Bleb formation has been studied by specifically targeting major factors controlling this process, such as microtubule disassembly, local actin depolymerization, and increased pressure. At least two different types of blebs (types 1 and 2) formed by different mechanisms and possibly a third type (type 3) can be documented at the front of living polarized cells expressing green fluorescent protein-actin and/or in fixed and stained cells. Type 1 blebs (membrane/cortex dissociation blebs) formed by dissociation of the plasma membrane from cortical actin develop cytoplasmic actin layers associated with restriction rings. They can be induced by the microtubule-disassembling agent colchicine. Type 2 blebs (cortical actin disassembly blebs) form after disassembly of the cortical actin layer in the presence of latrunculin A. Restriction rings without a cytoplasmic actin layer occur in a transition zone between the intact cortical actin layer of the cell body and the compromised actin layer of the bleb. Evidence for a third type of bleb (type 3), showing an intact cortical actin layer but no cytoplasmic actin layer and no recognizable relationship between the actin cytoskeleton and the restriction ring, has been obtained by passive cell deformation in micropipettes, which increases pressure. Repolymerization of the cortical actin layer does not necessarily result in bleb retraction. Once formed, restriction rings do not narrow, suggesting that they result from isometric contraction. A simplified classification scheme has been developed to relate the type of bleb to specific signals or cell functions. Its application shows that spontaneously blebbing cells form almost exclusively type 1 blebs.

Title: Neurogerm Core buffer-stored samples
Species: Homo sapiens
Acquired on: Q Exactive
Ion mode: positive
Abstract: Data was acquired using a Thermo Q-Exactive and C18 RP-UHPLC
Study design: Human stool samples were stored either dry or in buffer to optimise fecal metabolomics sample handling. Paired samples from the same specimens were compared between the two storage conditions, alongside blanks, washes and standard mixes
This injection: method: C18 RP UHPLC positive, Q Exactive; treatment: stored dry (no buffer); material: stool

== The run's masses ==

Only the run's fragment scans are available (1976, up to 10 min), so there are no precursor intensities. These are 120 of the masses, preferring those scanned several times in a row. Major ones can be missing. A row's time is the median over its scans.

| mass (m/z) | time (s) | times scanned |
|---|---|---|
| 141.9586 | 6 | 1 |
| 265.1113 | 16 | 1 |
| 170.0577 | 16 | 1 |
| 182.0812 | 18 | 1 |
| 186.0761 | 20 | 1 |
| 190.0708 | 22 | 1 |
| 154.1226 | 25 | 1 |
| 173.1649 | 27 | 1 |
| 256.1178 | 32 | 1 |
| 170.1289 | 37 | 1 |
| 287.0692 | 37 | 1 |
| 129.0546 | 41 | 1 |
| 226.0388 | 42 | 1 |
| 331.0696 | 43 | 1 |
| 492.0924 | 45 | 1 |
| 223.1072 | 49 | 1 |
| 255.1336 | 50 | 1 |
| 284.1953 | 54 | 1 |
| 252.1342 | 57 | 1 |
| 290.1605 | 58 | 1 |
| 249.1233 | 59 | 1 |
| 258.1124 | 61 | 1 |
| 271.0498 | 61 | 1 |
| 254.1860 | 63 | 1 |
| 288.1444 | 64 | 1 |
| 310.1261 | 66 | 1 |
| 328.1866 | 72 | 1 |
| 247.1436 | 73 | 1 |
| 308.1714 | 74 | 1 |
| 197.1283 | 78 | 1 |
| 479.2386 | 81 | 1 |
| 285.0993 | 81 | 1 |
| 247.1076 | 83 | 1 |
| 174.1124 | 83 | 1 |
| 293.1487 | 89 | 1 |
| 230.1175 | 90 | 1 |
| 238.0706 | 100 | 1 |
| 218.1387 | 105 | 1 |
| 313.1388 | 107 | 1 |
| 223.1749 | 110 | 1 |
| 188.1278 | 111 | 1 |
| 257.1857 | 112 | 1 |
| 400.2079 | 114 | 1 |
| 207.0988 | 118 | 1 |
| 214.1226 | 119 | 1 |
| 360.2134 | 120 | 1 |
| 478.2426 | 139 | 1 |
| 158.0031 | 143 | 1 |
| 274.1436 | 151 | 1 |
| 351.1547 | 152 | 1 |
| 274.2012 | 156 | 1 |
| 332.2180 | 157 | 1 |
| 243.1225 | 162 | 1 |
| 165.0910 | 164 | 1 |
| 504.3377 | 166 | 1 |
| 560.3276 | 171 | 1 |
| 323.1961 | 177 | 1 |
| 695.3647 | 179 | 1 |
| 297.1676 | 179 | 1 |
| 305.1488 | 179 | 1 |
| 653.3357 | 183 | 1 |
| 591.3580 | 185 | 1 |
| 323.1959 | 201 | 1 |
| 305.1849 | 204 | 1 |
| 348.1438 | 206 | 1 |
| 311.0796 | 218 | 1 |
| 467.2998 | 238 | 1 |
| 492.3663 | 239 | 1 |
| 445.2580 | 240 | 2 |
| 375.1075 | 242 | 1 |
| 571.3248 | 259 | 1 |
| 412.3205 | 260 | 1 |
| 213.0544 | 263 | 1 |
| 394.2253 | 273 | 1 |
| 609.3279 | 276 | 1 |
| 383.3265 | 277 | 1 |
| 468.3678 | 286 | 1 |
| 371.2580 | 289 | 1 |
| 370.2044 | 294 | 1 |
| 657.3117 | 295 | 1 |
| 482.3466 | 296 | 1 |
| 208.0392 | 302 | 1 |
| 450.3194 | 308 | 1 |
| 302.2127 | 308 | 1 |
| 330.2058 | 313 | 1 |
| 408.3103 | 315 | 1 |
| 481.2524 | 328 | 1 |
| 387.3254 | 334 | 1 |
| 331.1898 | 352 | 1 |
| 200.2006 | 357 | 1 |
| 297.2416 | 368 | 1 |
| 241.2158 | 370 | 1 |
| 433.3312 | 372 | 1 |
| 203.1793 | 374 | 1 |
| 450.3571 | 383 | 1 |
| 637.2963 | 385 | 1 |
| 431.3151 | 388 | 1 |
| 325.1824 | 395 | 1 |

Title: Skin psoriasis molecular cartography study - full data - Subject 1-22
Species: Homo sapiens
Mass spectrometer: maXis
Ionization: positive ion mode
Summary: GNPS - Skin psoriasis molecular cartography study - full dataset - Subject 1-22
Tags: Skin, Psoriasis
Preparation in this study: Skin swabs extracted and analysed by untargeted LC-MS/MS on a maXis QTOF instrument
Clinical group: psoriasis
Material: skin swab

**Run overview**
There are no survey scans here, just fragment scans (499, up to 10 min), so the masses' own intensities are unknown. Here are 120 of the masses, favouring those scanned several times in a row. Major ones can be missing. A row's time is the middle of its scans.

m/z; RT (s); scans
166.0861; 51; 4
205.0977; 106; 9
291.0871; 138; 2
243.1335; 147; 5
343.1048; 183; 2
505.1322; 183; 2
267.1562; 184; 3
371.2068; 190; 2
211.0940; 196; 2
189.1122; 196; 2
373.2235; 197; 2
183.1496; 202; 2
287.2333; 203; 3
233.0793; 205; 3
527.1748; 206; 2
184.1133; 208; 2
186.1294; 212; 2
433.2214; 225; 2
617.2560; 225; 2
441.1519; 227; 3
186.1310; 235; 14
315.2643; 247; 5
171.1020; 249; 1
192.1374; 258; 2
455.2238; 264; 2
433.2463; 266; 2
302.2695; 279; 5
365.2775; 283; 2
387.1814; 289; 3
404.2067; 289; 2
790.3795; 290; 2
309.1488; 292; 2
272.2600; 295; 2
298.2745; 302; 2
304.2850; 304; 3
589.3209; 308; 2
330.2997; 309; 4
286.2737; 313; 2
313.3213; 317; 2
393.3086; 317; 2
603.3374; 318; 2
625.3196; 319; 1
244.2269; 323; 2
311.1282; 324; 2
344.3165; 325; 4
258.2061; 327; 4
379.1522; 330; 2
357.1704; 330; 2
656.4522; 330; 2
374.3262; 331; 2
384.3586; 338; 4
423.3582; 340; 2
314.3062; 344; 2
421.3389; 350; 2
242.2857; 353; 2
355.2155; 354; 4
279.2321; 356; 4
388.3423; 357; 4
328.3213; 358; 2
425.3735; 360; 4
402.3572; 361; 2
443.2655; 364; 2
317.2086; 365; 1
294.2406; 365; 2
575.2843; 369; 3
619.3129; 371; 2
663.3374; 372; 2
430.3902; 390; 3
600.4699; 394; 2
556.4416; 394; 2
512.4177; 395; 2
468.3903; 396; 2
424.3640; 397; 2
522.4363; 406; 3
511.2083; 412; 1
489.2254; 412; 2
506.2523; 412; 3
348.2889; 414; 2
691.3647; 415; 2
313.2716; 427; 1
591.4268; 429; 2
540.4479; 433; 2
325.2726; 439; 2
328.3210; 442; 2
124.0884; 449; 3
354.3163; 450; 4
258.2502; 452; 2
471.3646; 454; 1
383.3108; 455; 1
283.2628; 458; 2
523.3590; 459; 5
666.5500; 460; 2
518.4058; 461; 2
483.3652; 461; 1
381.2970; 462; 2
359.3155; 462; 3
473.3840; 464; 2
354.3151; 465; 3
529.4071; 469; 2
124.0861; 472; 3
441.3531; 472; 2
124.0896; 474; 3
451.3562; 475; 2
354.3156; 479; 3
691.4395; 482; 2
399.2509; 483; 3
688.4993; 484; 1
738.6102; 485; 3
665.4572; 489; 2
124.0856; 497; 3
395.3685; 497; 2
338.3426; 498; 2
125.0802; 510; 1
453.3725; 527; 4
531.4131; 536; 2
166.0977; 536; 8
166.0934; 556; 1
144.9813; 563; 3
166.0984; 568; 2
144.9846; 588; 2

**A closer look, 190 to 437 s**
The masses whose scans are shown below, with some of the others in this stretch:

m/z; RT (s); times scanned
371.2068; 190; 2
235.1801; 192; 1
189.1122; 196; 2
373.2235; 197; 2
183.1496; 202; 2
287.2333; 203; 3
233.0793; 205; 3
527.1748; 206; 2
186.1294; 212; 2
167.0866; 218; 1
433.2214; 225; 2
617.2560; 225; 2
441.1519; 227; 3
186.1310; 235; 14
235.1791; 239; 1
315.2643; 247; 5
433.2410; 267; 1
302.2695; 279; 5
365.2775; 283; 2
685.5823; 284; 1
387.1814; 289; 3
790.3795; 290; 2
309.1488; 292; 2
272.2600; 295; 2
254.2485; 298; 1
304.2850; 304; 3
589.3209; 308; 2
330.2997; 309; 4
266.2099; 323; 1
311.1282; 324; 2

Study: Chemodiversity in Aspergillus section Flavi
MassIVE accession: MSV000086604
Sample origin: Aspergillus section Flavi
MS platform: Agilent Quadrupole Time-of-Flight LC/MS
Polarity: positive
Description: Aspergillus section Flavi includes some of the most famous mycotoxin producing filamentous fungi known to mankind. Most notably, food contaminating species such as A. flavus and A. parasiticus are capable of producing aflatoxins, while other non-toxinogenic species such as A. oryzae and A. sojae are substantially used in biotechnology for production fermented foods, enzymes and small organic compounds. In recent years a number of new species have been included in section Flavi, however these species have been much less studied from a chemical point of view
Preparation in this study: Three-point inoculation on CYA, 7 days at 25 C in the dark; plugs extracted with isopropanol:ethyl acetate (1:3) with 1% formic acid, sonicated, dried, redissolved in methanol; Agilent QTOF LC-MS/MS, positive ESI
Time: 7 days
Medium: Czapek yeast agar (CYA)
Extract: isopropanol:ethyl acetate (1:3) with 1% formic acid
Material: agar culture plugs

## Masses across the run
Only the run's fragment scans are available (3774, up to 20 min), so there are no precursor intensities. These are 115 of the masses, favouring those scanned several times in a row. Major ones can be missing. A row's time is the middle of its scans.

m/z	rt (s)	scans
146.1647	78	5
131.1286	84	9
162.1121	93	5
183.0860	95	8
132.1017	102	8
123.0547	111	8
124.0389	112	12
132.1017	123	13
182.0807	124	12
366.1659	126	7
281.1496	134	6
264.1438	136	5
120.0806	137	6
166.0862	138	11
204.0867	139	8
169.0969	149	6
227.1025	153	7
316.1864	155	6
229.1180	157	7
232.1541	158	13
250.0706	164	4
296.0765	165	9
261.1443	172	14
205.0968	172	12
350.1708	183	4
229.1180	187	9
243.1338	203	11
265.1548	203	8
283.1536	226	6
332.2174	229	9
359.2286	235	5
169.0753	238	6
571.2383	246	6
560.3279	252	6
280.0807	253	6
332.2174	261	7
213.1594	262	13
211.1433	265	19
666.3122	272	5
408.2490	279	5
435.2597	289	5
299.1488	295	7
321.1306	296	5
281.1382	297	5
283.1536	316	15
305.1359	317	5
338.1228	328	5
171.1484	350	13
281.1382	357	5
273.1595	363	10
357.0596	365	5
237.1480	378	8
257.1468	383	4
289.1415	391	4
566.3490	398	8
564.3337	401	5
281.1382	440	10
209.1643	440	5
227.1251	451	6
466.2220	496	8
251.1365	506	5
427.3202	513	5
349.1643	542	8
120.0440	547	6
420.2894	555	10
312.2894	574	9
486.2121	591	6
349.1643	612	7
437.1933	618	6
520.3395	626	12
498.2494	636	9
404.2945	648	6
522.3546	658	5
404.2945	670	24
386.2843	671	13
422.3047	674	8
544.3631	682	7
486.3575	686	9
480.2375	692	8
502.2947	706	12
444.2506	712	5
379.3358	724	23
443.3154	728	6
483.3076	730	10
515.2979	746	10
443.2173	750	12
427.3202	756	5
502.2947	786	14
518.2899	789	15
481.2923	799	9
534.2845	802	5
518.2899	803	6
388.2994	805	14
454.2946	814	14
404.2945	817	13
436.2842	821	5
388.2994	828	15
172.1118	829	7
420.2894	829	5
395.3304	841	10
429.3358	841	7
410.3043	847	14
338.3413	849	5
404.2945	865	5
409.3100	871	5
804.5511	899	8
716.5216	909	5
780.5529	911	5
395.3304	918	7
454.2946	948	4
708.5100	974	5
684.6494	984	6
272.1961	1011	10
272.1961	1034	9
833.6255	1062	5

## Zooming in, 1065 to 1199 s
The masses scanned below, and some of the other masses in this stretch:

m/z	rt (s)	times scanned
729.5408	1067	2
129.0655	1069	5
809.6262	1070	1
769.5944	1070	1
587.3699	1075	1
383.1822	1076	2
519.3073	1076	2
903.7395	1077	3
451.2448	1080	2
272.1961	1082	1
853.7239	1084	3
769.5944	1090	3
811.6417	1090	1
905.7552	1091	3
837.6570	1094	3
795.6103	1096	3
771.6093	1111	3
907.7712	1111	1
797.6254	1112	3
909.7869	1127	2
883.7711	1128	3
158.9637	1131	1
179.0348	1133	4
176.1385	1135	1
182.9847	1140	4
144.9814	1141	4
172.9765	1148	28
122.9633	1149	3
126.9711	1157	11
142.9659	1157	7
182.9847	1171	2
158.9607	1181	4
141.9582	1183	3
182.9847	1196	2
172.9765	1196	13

(c) 2002 Elsevier Science (USA).